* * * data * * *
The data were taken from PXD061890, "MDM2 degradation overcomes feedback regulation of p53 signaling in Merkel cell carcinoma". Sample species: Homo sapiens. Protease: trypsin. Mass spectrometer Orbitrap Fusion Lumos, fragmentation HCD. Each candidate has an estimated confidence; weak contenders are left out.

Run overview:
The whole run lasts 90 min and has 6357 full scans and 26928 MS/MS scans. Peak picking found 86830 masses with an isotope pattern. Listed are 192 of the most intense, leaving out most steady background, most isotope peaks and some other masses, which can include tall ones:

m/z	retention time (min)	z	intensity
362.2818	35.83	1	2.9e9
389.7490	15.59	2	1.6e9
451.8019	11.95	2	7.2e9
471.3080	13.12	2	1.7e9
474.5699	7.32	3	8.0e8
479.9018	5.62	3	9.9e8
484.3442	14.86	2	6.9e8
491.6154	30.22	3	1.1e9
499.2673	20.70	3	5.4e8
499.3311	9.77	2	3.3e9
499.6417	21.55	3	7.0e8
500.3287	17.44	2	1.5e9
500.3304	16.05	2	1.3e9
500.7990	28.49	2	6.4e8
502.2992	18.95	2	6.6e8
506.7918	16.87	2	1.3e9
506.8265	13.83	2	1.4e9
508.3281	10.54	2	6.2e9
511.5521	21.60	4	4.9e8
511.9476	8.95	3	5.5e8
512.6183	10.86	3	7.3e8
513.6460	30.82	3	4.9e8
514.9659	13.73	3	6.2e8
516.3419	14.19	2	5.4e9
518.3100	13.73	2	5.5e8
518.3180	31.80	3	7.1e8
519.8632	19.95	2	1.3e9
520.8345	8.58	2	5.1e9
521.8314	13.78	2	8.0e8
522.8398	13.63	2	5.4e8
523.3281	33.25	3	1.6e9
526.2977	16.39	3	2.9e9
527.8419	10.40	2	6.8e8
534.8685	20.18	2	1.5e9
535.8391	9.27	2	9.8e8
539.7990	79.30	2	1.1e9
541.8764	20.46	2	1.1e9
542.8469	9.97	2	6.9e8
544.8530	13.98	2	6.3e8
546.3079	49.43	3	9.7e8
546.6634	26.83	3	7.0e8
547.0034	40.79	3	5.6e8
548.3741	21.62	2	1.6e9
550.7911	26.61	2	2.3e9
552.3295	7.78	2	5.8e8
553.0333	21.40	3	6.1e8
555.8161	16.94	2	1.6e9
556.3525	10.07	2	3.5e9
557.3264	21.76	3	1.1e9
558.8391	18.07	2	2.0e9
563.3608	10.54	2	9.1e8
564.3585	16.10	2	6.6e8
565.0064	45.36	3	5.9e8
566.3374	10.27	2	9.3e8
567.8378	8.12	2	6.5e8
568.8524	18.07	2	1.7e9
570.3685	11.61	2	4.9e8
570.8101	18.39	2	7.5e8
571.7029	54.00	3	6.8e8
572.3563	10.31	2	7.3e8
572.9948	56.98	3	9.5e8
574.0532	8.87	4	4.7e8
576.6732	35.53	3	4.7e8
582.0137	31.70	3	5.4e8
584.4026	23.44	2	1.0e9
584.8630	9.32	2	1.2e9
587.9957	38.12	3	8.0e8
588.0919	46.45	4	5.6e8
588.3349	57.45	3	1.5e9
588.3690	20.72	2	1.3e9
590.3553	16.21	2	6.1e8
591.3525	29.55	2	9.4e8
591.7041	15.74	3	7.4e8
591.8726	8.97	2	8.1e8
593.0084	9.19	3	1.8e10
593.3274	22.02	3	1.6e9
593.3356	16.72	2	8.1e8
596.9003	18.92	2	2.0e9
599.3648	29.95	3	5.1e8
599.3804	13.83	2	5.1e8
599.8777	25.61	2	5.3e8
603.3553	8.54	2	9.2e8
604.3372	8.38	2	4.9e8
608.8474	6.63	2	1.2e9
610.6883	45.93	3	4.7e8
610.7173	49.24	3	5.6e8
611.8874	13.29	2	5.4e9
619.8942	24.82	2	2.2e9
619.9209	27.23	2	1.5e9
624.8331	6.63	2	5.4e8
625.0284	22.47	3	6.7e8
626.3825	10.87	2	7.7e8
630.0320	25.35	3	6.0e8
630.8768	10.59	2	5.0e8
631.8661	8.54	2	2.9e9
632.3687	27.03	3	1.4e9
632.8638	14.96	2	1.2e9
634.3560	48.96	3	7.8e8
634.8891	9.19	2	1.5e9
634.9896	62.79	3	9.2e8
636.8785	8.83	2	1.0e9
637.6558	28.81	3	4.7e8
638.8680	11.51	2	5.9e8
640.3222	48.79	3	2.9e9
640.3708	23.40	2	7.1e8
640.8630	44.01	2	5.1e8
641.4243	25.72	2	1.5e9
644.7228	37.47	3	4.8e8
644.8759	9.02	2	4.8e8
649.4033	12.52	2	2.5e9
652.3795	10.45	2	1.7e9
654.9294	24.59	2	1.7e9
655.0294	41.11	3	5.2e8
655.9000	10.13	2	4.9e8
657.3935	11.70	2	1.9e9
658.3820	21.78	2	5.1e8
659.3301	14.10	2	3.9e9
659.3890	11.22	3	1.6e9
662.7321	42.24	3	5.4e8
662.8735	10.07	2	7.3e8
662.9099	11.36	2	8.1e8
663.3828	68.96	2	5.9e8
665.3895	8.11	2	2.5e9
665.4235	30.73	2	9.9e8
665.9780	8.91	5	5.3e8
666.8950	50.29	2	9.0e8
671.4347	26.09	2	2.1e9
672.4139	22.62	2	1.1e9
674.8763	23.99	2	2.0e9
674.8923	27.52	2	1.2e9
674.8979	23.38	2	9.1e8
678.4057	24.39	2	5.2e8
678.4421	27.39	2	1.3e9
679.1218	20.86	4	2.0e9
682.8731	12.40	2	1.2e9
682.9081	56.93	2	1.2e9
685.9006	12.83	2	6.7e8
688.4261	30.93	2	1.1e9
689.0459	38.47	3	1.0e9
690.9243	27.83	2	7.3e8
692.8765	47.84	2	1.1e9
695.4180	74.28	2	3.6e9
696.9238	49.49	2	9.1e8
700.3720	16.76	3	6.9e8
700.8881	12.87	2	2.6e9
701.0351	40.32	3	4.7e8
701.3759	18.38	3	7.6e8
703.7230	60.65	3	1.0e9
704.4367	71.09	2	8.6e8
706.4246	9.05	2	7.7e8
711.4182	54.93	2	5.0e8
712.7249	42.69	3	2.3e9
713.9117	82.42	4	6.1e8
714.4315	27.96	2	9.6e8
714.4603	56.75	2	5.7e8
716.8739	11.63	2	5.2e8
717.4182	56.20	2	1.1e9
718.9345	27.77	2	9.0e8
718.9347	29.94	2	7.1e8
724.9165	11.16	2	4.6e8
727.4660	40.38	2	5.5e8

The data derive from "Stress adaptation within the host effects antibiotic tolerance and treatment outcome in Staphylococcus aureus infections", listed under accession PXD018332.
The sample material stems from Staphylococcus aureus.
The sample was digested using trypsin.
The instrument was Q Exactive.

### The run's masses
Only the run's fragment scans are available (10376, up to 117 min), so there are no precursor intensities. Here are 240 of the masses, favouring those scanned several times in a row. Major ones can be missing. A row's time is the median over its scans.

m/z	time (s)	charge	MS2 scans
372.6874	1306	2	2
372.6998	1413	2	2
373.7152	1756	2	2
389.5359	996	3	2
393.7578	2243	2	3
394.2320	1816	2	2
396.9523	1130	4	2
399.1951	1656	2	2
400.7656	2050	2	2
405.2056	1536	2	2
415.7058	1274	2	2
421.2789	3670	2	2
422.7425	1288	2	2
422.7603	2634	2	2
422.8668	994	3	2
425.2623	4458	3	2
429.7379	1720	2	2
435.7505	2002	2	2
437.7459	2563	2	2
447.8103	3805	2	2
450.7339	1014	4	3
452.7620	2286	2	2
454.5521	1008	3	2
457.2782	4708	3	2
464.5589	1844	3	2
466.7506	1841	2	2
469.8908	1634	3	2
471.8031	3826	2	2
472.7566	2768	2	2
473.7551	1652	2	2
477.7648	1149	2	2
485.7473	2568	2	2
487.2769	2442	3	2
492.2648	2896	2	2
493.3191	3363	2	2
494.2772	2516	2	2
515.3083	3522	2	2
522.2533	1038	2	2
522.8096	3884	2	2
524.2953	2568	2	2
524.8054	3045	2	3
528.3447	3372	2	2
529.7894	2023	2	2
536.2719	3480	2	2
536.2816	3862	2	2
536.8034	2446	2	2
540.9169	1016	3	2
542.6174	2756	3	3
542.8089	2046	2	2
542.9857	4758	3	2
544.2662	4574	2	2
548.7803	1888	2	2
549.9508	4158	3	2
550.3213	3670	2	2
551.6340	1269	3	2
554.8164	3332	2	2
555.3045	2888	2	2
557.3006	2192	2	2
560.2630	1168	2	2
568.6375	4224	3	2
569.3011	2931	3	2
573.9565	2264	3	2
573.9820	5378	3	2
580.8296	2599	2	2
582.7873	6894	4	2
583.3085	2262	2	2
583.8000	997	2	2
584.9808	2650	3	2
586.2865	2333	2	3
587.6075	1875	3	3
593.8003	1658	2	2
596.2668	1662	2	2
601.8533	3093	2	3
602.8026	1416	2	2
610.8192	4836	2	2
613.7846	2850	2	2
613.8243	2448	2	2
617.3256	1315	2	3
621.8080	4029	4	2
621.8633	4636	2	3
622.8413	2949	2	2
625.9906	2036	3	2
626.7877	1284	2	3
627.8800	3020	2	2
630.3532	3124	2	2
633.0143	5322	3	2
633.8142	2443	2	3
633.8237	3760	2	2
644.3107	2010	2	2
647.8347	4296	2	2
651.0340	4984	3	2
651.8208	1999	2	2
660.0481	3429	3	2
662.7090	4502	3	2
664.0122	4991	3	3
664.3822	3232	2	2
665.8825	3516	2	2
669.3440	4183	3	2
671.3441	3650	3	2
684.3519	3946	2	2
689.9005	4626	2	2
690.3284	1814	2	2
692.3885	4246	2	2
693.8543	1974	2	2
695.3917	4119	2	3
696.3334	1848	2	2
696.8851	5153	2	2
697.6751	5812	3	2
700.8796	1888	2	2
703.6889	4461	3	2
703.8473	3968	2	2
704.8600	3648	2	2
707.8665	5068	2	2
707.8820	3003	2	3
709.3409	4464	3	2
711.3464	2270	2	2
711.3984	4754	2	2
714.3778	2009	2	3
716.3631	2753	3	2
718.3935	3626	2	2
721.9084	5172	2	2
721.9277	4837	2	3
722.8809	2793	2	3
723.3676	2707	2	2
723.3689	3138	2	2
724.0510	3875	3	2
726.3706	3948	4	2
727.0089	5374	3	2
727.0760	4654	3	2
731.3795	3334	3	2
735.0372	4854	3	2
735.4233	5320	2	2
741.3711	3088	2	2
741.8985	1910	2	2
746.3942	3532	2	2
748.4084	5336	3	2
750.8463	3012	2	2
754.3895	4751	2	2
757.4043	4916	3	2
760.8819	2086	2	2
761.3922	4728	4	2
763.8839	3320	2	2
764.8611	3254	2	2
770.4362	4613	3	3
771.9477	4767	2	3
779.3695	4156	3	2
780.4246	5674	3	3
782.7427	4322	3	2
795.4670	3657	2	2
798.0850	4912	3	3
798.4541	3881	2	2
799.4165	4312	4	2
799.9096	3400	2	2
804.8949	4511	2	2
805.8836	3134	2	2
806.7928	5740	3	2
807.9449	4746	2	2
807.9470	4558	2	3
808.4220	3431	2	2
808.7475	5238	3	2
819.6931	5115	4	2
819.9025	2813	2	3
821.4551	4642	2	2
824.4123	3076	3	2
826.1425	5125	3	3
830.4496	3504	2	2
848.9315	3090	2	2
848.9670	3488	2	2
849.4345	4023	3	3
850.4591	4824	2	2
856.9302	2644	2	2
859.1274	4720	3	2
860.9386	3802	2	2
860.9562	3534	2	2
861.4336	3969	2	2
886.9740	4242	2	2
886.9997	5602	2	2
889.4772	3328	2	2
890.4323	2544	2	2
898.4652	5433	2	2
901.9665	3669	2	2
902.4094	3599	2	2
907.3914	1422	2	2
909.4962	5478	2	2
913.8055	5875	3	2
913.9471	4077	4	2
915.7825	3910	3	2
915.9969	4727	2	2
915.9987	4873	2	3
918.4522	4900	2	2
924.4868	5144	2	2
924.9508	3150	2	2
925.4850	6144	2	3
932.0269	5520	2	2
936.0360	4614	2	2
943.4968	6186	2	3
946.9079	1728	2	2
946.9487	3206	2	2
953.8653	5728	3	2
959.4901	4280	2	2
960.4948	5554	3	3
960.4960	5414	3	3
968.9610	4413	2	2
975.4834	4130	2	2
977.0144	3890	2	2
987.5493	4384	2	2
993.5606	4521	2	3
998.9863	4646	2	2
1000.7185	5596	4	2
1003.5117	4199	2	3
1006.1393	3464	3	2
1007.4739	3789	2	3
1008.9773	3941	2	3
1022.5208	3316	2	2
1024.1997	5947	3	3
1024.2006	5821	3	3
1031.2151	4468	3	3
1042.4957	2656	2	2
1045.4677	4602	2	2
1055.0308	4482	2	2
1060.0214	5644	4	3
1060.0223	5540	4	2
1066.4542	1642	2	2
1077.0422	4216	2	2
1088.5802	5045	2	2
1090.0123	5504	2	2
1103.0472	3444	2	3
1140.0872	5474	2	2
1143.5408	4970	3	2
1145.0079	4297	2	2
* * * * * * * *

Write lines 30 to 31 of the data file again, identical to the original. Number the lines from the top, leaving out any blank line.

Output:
518.3180	31.80	3	7.1e8
519.8632	19.95	2	1.3e9